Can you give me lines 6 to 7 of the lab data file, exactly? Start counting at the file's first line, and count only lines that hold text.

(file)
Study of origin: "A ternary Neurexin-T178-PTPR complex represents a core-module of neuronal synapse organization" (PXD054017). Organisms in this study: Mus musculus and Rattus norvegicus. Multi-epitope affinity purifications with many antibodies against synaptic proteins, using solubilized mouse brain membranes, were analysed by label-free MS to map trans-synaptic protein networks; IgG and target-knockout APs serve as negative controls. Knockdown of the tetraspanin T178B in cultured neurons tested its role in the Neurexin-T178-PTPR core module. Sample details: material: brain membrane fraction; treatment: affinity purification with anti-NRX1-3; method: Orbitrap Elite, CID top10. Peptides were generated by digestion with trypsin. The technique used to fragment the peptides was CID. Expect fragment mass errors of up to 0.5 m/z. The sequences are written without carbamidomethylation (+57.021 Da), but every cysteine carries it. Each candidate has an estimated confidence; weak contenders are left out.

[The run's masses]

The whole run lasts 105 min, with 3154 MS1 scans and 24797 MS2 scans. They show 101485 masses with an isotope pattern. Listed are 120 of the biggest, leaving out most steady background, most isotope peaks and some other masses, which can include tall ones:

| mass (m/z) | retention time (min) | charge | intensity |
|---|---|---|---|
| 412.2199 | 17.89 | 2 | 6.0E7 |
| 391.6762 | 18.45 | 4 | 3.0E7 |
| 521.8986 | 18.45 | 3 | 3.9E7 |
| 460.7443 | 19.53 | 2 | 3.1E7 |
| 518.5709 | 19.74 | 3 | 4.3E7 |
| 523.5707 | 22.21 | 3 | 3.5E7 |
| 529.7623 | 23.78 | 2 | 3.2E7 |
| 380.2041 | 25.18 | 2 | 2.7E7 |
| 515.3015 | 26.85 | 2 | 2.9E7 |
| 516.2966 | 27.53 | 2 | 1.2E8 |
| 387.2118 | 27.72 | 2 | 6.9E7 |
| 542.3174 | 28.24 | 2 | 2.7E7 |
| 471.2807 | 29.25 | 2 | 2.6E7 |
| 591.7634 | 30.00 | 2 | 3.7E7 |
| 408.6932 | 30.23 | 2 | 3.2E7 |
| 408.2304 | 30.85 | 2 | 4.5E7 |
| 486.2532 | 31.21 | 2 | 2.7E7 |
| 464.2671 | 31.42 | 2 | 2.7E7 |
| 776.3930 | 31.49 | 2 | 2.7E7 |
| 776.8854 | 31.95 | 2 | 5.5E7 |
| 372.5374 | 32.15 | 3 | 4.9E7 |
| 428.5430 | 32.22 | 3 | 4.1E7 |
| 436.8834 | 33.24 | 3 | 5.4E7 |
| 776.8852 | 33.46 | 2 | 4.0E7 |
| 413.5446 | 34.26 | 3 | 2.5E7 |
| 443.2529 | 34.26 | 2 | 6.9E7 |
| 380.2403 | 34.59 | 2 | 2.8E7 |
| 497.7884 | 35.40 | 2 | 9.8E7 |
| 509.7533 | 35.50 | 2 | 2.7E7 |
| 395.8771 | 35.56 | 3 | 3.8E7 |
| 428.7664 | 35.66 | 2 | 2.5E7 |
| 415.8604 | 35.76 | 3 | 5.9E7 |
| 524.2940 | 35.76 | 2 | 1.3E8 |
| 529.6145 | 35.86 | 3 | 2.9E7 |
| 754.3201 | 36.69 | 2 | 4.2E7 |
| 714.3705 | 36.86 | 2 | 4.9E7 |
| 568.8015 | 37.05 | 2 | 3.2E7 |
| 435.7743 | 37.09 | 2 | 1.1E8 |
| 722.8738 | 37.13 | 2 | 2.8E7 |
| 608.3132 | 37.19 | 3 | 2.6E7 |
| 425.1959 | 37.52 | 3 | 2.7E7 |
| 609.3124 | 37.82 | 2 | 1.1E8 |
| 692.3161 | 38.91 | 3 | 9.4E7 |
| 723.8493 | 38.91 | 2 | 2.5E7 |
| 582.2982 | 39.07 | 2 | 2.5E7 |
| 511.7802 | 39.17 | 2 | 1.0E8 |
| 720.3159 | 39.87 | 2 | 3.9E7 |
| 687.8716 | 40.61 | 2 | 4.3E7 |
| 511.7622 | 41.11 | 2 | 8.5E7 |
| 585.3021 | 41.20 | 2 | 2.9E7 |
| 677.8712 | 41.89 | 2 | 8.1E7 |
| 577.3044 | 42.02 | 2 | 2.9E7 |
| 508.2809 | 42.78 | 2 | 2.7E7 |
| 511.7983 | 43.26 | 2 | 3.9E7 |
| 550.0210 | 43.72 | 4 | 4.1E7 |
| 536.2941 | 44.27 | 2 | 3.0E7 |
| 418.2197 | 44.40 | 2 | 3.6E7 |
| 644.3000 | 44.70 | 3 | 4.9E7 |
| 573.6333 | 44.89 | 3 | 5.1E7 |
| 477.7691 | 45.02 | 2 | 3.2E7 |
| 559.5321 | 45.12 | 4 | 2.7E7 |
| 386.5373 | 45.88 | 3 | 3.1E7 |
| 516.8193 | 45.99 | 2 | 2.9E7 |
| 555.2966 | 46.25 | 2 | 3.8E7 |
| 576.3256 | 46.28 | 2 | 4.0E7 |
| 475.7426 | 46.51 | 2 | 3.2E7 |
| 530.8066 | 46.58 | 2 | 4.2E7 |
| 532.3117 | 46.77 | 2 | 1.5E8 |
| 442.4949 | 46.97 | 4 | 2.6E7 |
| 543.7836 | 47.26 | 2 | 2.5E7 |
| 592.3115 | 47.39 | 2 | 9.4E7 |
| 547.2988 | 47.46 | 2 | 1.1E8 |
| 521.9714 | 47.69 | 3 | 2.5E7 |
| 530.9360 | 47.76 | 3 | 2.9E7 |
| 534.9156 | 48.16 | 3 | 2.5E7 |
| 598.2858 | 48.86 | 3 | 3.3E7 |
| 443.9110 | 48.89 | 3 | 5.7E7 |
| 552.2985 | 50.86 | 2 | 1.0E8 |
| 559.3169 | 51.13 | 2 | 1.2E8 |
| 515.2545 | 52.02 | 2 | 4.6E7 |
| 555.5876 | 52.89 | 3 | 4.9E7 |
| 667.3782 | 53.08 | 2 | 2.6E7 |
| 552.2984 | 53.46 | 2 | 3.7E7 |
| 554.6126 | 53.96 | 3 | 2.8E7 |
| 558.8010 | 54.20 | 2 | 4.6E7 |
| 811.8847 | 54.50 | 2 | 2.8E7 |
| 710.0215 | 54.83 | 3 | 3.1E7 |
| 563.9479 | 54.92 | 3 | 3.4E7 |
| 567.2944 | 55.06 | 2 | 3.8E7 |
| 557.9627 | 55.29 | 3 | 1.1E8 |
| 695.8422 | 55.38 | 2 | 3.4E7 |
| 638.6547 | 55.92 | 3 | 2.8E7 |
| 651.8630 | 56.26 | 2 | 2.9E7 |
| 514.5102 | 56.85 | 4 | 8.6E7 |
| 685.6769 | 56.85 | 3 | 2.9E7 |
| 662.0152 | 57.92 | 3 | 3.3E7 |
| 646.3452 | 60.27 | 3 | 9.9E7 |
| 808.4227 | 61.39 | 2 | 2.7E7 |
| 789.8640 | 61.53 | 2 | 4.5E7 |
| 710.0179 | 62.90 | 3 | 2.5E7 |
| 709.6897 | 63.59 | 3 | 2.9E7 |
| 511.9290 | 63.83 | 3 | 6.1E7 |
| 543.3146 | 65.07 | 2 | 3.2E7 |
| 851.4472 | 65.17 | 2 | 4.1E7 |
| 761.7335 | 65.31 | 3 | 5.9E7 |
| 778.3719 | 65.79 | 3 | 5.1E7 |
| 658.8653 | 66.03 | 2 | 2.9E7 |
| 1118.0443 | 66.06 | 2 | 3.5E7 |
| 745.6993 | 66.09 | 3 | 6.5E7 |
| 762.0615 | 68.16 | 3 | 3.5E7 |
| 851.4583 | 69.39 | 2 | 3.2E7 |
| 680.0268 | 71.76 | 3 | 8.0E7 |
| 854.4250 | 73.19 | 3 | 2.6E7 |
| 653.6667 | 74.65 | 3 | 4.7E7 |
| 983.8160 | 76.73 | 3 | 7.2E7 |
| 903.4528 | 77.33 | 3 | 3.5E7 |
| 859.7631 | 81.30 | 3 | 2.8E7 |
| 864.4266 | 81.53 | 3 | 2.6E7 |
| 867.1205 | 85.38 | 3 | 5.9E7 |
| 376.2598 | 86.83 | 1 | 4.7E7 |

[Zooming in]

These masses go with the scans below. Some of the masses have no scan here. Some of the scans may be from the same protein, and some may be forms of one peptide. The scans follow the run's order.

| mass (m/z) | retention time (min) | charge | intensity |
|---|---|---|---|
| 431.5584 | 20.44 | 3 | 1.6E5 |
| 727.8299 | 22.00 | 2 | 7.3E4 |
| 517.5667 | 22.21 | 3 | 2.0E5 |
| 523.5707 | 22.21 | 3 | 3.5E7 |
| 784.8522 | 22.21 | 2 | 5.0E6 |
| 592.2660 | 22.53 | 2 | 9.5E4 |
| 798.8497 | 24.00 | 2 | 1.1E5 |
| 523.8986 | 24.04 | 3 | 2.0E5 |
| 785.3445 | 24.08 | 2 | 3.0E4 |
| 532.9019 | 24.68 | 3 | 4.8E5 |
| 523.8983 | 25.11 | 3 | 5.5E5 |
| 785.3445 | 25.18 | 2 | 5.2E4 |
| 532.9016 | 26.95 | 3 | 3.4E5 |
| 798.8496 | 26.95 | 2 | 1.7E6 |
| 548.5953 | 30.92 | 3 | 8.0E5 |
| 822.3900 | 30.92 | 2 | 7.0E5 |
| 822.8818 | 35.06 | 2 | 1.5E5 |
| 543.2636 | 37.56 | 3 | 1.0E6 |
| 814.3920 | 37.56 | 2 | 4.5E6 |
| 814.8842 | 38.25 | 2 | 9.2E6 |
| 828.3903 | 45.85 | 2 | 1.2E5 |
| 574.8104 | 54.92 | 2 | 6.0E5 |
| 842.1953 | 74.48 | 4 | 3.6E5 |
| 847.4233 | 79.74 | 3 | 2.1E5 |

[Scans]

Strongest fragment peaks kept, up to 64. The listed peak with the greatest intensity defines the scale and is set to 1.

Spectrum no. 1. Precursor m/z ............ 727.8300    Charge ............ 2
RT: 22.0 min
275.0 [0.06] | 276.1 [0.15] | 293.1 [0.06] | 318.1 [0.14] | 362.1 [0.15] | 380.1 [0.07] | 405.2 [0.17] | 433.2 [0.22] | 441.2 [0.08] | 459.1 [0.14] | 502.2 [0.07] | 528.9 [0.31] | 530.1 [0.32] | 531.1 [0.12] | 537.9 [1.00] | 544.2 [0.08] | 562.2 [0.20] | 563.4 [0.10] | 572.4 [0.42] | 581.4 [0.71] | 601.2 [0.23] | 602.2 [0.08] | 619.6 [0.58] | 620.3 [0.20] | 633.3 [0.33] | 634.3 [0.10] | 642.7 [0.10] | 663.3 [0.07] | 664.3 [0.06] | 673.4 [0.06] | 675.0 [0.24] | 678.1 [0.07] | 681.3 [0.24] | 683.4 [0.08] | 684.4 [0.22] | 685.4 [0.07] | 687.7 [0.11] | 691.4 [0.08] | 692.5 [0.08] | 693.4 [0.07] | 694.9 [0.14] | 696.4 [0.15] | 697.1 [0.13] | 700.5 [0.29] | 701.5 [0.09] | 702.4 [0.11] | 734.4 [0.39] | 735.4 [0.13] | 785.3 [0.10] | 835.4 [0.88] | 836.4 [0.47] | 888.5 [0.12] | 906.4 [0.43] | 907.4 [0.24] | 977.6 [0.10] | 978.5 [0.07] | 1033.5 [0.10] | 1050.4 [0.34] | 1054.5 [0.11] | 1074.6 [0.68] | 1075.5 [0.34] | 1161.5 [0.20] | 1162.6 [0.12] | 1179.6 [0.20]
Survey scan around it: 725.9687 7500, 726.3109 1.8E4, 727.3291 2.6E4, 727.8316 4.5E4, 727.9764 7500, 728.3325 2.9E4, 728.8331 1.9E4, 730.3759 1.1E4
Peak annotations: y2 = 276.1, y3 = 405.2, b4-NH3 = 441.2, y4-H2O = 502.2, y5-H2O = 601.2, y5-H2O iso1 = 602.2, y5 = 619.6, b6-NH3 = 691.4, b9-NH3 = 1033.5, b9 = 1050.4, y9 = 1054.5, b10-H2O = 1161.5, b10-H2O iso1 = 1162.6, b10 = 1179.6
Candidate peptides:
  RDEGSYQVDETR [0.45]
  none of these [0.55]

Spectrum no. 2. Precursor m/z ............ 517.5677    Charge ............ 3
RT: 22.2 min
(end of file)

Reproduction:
| 412.2199 | 17.89 | 2 | 6.0E7 |
| 391.6762 | 18.45 | 4 | 3.0E7 |